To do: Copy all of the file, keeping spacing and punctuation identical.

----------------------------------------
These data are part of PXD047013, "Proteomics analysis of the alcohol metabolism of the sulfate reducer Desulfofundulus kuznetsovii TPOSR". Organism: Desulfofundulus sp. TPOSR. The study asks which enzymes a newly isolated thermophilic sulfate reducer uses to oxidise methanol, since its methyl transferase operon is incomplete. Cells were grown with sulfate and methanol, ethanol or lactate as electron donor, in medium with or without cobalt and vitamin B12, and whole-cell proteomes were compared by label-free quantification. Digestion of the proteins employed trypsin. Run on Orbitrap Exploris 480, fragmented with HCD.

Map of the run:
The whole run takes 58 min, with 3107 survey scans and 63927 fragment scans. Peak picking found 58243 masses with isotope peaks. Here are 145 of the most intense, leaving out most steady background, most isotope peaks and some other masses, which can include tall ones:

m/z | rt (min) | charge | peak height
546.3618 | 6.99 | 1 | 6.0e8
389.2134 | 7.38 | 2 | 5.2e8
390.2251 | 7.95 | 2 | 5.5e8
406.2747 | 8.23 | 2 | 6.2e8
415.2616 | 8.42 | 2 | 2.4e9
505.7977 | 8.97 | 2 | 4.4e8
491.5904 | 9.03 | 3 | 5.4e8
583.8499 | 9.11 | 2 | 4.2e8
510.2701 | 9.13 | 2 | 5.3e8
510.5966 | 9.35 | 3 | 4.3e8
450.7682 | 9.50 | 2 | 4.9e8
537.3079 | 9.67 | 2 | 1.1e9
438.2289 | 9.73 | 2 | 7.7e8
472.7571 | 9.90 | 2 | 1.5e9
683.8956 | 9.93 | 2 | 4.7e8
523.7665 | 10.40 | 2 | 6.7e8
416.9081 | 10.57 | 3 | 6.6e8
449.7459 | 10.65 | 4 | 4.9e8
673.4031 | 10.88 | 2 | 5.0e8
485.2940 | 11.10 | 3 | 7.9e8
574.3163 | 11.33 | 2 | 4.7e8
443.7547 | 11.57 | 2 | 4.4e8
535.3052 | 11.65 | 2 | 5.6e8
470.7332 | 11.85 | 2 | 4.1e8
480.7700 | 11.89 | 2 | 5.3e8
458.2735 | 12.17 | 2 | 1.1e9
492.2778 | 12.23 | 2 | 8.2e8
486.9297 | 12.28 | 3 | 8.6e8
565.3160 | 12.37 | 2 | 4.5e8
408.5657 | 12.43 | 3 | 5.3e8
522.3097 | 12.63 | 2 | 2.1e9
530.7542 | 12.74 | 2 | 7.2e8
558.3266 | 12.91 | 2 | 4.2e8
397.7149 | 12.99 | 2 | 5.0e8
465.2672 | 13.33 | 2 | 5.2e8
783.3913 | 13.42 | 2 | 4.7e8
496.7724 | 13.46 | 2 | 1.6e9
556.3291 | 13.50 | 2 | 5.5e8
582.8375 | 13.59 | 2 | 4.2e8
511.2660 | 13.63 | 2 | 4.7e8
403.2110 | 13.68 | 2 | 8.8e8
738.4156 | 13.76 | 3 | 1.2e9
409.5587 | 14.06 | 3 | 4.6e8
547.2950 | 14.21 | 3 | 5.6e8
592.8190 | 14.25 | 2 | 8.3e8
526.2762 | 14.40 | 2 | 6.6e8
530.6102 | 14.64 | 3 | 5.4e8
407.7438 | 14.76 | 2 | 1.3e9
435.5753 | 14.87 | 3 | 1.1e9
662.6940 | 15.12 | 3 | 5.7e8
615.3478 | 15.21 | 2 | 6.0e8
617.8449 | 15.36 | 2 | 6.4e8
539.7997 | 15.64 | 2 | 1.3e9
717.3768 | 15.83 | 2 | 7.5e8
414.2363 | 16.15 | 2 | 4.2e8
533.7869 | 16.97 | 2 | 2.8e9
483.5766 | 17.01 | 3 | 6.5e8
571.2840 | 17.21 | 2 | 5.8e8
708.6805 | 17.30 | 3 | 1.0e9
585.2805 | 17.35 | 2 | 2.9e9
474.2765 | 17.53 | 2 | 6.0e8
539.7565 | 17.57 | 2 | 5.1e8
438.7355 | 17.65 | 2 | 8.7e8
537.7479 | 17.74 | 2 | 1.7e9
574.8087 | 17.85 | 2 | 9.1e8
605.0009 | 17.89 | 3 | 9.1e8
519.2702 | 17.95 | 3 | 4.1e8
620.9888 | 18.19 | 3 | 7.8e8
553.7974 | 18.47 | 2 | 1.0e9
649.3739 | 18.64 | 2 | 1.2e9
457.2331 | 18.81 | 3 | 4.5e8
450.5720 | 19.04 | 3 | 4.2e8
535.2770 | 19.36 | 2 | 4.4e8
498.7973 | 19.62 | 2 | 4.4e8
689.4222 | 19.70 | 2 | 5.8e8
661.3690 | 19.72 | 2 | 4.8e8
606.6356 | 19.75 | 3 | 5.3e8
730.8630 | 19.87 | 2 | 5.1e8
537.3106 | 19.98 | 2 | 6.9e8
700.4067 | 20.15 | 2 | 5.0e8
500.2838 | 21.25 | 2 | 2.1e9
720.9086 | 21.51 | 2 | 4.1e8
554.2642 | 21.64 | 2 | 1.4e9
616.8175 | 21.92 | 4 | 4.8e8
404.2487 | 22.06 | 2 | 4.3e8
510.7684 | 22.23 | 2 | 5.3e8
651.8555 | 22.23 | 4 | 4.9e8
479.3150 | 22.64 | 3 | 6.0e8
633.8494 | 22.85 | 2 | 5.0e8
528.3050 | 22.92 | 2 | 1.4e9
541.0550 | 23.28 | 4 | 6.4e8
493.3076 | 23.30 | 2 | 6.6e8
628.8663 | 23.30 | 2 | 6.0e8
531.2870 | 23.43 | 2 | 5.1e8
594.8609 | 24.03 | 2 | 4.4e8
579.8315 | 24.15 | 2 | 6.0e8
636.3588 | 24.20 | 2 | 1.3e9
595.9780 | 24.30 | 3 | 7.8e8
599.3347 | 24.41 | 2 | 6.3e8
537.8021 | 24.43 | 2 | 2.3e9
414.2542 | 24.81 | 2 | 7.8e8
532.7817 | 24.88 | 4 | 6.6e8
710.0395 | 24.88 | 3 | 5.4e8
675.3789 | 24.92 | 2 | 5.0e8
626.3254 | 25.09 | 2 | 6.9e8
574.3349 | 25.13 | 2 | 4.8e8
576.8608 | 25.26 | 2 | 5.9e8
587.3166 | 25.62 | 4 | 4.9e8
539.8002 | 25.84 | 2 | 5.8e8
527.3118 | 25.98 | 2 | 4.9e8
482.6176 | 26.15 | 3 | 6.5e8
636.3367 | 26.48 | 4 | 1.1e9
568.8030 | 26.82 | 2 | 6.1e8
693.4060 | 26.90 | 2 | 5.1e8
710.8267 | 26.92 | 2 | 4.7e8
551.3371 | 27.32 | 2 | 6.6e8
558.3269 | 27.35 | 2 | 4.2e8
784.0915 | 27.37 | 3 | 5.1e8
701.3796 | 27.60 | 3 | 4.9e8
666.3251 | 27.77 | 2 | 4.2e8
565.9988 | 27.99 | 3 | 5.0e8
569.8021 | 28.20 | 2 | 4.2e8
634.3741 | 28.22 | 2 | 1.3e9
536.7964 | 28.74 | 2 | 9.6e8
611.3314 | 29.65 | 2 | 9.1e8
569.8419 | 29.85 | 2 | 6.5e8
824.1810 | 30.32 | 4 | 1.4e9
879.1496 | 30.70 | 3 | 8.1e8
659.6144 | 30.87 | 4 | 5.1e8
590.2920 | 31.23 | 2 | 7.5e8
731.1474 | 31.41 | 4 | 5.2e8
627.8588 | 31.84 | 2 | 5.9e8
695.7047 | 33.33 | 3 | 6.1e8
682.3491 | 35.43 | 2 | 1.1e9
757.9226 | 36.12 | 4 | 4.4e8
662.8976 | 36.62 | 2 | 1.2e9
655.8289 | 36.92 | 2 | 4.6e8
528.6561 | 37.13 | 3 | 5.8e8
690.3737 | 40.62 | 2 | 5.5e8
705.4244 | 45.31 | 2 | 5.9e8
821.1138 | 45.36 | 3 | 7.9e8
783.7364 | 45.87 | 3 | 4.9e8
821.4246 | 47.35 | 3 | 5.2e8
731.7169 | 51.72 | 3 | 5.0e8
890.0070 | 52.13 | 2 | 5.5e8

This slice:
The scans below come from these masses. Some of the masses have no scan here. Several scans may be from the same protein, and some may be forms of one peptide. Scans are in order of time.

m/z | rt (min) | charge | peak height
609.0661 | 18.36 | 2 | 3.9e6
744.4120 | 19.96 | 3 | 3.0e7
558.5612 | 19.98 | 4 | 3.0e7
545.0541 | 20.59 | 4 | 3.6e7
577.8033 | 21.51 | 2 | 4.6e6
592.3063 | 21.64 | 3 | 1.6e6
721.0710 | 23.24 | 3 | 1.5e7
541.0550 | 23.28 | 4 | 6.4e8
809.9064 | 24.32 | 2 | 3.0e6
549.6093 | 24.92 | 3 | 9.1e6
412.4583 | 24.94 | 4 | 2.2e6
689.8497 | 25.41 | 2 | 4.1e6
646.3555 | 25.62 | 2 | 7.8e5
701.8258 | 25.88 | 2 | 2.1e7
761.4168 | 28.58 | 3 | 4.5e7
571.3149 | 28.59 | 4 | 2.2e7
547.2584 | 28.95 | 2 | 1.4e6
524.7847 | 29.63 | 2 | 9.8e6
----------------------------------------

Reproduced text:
These data are part of PXD047013, "Proteomics analysis of the alcohol metabolism of the sulfate reducer Desulfofundulus kuznetsovii TPOSR". Organism: Desulfofundulus sp. TPOSR. The study asks which enzymes a newly isolated thermophilic sulfate reducer uses to oxidise methanol, since its methyl transferase operon is incomplete. Cells were grown with sulfate and methanol, ethanol or lactate as electron donor, in medium with or without cobalt and vitamin B12, and whole-cell proteomes were compared by label-free quantification. Digestion of the proteins employed trypsin. Run on Orbitrap Exploris 480, fragmented with HCD.

Map of the run:
The whole run takes 58 min, with 3107 survey scans and 63927 fragment scans. Peak picking found 58243 masses with isotope peaks. Here are 145 of the most intense, leaving out most steady background, most isotope peaks and some other masses, which can include tall ones:

m/z | rt (min) | charge | peak height
546.3618 | 6.99 | 1 | 6.0e8
389.2134 | 7.38 | 2 | 5.2e8
390.2251 | 7.95 | 2 | 5.5e8
406.2747 | 8.23 | 2 | 6.2e8
415.2616 | 8.42 | 2 | 2.4e9
505.7977 | 8.97 | 2 | 4.4e8
491.5904 | 9.03 | 3 | 5.4e8
583.8499 | 9.11 | 2 | 4.2e8
510.2701 | 9.13 | 2 | 5.3e8
510.5966 | 9.35 | 3 | 4.3e8
450.7682 | 9.50 | 2 | 4.9e8
537.3079 | 9.67 | 2 | 1.1e9
438.2289 | 9.73 | 2 | 7.7e8
472.7571 | 9.90 | 2 | 1.5e9
683.8956 | 9.93 | 2 | 4.7e8
523.7665 | 10.40 | 2 | 6.7e8
416.9081 | 10.57 | 3 | 6.6e8
449.7459 | 10.65 | 4 | 4.9e8
673.4031 | 10.88 | 2 | 5.0e8
485.2940 | 11.10 | 3 | 7.9e8
574.3163 | 11.33 | 2 | 4.7e8
443.7547 | 11.57 | 2 | 4.4e8
535.3052 | 11.65 | 2 | 5.6e8
470.7332 | 11.85 | 2 | 4.1e8
480.7700 | 11.89 | 2 | 5.3e8
458.2735 | 12.17 | 2 | 1.1e9
492.2778 | 12.23 | 2 | 8.2e8
486.9297 | 12.28 | 3 | 8.6e8
565.3160 | 12.37 | 2 | 4.5e8
408.5657 | 12.43 | 3 | 5.3e8
522.3097 | 12.63 | 2 | 2.1e9
530.7542 | 12.74 | 2 | 7.2e8
558.3266 | 12.91 | 2 | 4.2e8
397.7149 | 12.99 | 2 | 5.0e8
465.2672 | 13.33 | 2 | 5.2e8
783.3913 | 13.42 | 2 | 4.7e8
496.7724 | 13.46 | 2 | 1.6e9
556.3291 | 13.50 | 2 | 5.5e8
582.8375 | 13.59 | 2 | 4.2e8
511.2660 | 13.63 | 2 | 4.7e8
403.2110 | 13.68 | 2 | 8.8e8
738.4156 | 13.76 | 3 | 1.2e9
409.5587 | 14.06 | 3 | 4.6e8
547.2950 | 14.21 | 3 | 5.6e8
592.8190 | 14.25 | 2 | 8.3e8
526.2762 | 14.40 | 2 | 6.6e8
530.6102 | 14.64 | 3 | 5.4e8
407.7438 | 14.76 | 2 | 1.3e9
435.5753 | 14.87 | 3 | 1.1e9
662.6940 | 15.12 | 3 | 5.7e8
615.3478 | 15.21 | 2 | 6.0e8
617.8449 | 15.36 | 2 | 6.4e8
539.7997 | 15.64 | 2 | 1.3e9
717.3768 | 15.83 | 2 | 7.5e8
414.2363 | 16.15 | 2 | 4.2e8
533.7869 | 16.97 | 2 | 2.8e9
483.5766 | 17.01 | 3 | 6.5e8
571.2840 | 17.21 | 2 | 5.8e8
708.6805 | 17.30 | 3 | 1.0e9
585.2805 | 17.35 | 2 | 2.9e9
474.2765 | 17.53 | 2 | 6.0e8
539.7565 | 17.57 | 2 | 5.1e8
438.7355 | 17.65 | 2 | 8.7e8
537.7479 | 17.74 | 2 | 1.7e9
574.8087 | 17.85 | 2 | 9.1e8
605.0009 | 17.89 | 3 | 9.1e8
519.2702 | 17.95 | 3 | 4.1e8
620.9888 | 18.19 | 3 | 7.8e8
553.7974 | 18.47 | 2 | 1.0e9
649.3739 | 18.64 | 2 | 1.2e9
457.2331 | 18.81 | 3 | 4.5e8
450.5720 | 19.04 | 3 | 4.2e8
535.2770 | 19.36 | 2 | 4.4e8
498.7973 | 19.62 | 2 | 4.4e8
689.4222 | 19.70 | 2 | 5.8e8
661.3690 | 19.72 | 2 | 4.8e8
606.6356 | 19.75 | 3 | 5.3e8
730.8630 | 19.87 | 2 | 5.1e8
537.3106 | 19.98 | 2 | 6.9e8
700.4067 | 20.15 | 2 | 5.0e8
500.2838 | 21.25 | 2 | 2.1e9
720.9086 | 21.51 | 2 | 4.1e8
554.2642 | 21.64 | 2 | 1.4e9
616.8175 | 21.92 | 4 | 4.8e8
404.2487 | 22.06 | 2 | 4.3e8
510.7684 | 22.23 | 2 | 5.3e8
651.8555 | 22.23 | 4 | 4.9e8
479.3150 | 22.64 | 3 | 6.0e8
633.8494 | 22.85 | 2 | 5.0e8
528.3050 | 22.92 | 2 | 1.4e9
541.0550 | 23.28 | 4 | 6.4e8
493.3076 | 23.30 | 2 | 6.6e8
628.8663 | 23.30 | 2 | 6.0e8
531.2870 | 23.43 | 2 | 5.1e8
594.8609 | 24.03 | 2 | 4.4e8
579.8315 | 24.15 | 2 | 6.0e8
636.3588 | 24.20 | 2 | 1.3e9
595.9780 | 24.30 | 3 | 7.8e8
599.3347 | 24.41 | 2 | 6.3e8
537.8021 | 24.43 | 2 | 2.3e9
414.2542 | 24.81 | 2 | 7.8e8
532.7817 | 24.88 | 4 | 6.6e8
710.0395 | 24.88 | 3 | 5.4e8
675.3789 | 24.92 | 2 | 5.0e8
626.3254 | 25.09 | 2 | 6.9e8
574.3349 | 25.13 | 2 | 4.8e8
576.8608 | 25.26 | 2 | 5.9e8
587.3166 | 25.62 | 4 | 4.9e8
539.8002 | 25.84 | 2 | 5.8e8
527.3118 | 25.98 | 2 | 4.9e8
482.6176 | 26.15 | 3 | 6.5e8
636.3367 | 26.48 | 4 | 1.1e9
568.8030 | 26.82 | 2 | 6.1e8
693.4060 | 26.90 | 2 | 5.1e8
710.8267 | 26.92 | 2 | 4.7e8
551.3371 | 27.32 | 2 | 6.6e8
558.3269 | 27.35 | 2 | 4.2e8
784.0915 | 27.37 | 3 | 5.1e8
701.3796 | 27.60 | 3 | 4.9e8
666.3251 | 27.77 | 2 | 4.2e8
565.9988 | 27.99 | 3 | 5.0e8
569.8021 | 28.20 | 2 | 4.2e8
634.3741 | 28.22 | 2 | 1.3e9
536.7964 | 28.74 | 2 | 9.6e8
611.3314 | 29.65 | 2 | 9.1e8
569.8419 | 29.85 | 2 | 6.5e8
824.1810 | 30.32 | 4 | 1.4e9
879.1496 | 30.70 | 3 | 8.1e8
659.6144 | 30.87 | 4 | 5.1e8
590.2920 | 31.23 | 2 | 7.5e8
731.1474 | 31.41 | 4 | 5.2e8
627.8588 | 31.84 | 2 | 5.9e8
695.7047 | 33.33 | 3 | 6.1e8
682.3491 | 35.43 | 2 | 1.1e9
757.9226 | 36.12 | 4 | 4.4e8
662.8976 | 36.62 | 2 | 1.2e9
655.8289 | 36.92 | 2 | 4.6e8
528.6561 | 37.13 | 3 | 5.8e8
690.3737 | 40.62 | 2 | 5.5e8
705.4244 | 45.31 | 2 | 5.9e8
821.1138 | 45.36 | 3 | 7.9e8
783.7364 | 45.87 | 3 | 4.9e8
821.4246 | 47.35 | 3 | 5.2e8
731.7169 | 51.72 | 3 | 5.0e8
890.0070 | 52.13 | 2 | 5.5e8

This slice:
The scans below come from these masses. Some of the masses have no scan here. Several scans may be from the same protein, and some may be forms of one peptide. Scans are in order of time.

m/z | rt (min) | charge | peak height
609.0661 | 18.36 | 2 | 3.9e6
744.4120 | 19.96 | 3 | 3.0e7
558.5612 | 19.98 | 4 | 3.0e7
545.0541 | 20.59 | 4 | 3.6e7
577.8033 | 21.51 | 2 | 4.6e6
592.3063 | 21.64 | 3 | 1.6e6
721.0710 | 23.24 | 3 | 1.5e7
541.0550 | 23.28 | 4 | 6.4e8
809.9064 | 24.32 | 2 | 3.0e6
549.6093 | 24.92 | 3 | 9.1e6
412.4583 | 24.94 | 4 | 2.2e6
689.8497 | 25.41 | 2 | 4.1e6
646.3555 | 25.62 | 2 | 7.8e5
701.8258 | 25.88 | 2 | 2.1e7
761.4168 | 28.58 | 3 | 4.5e7
571.3149 | 28.59 | 4 | 2.2e7
547.2584 | 28.95 | 2 | 1.4e6
524.7847 | 29.63 | 2 | 9.8e6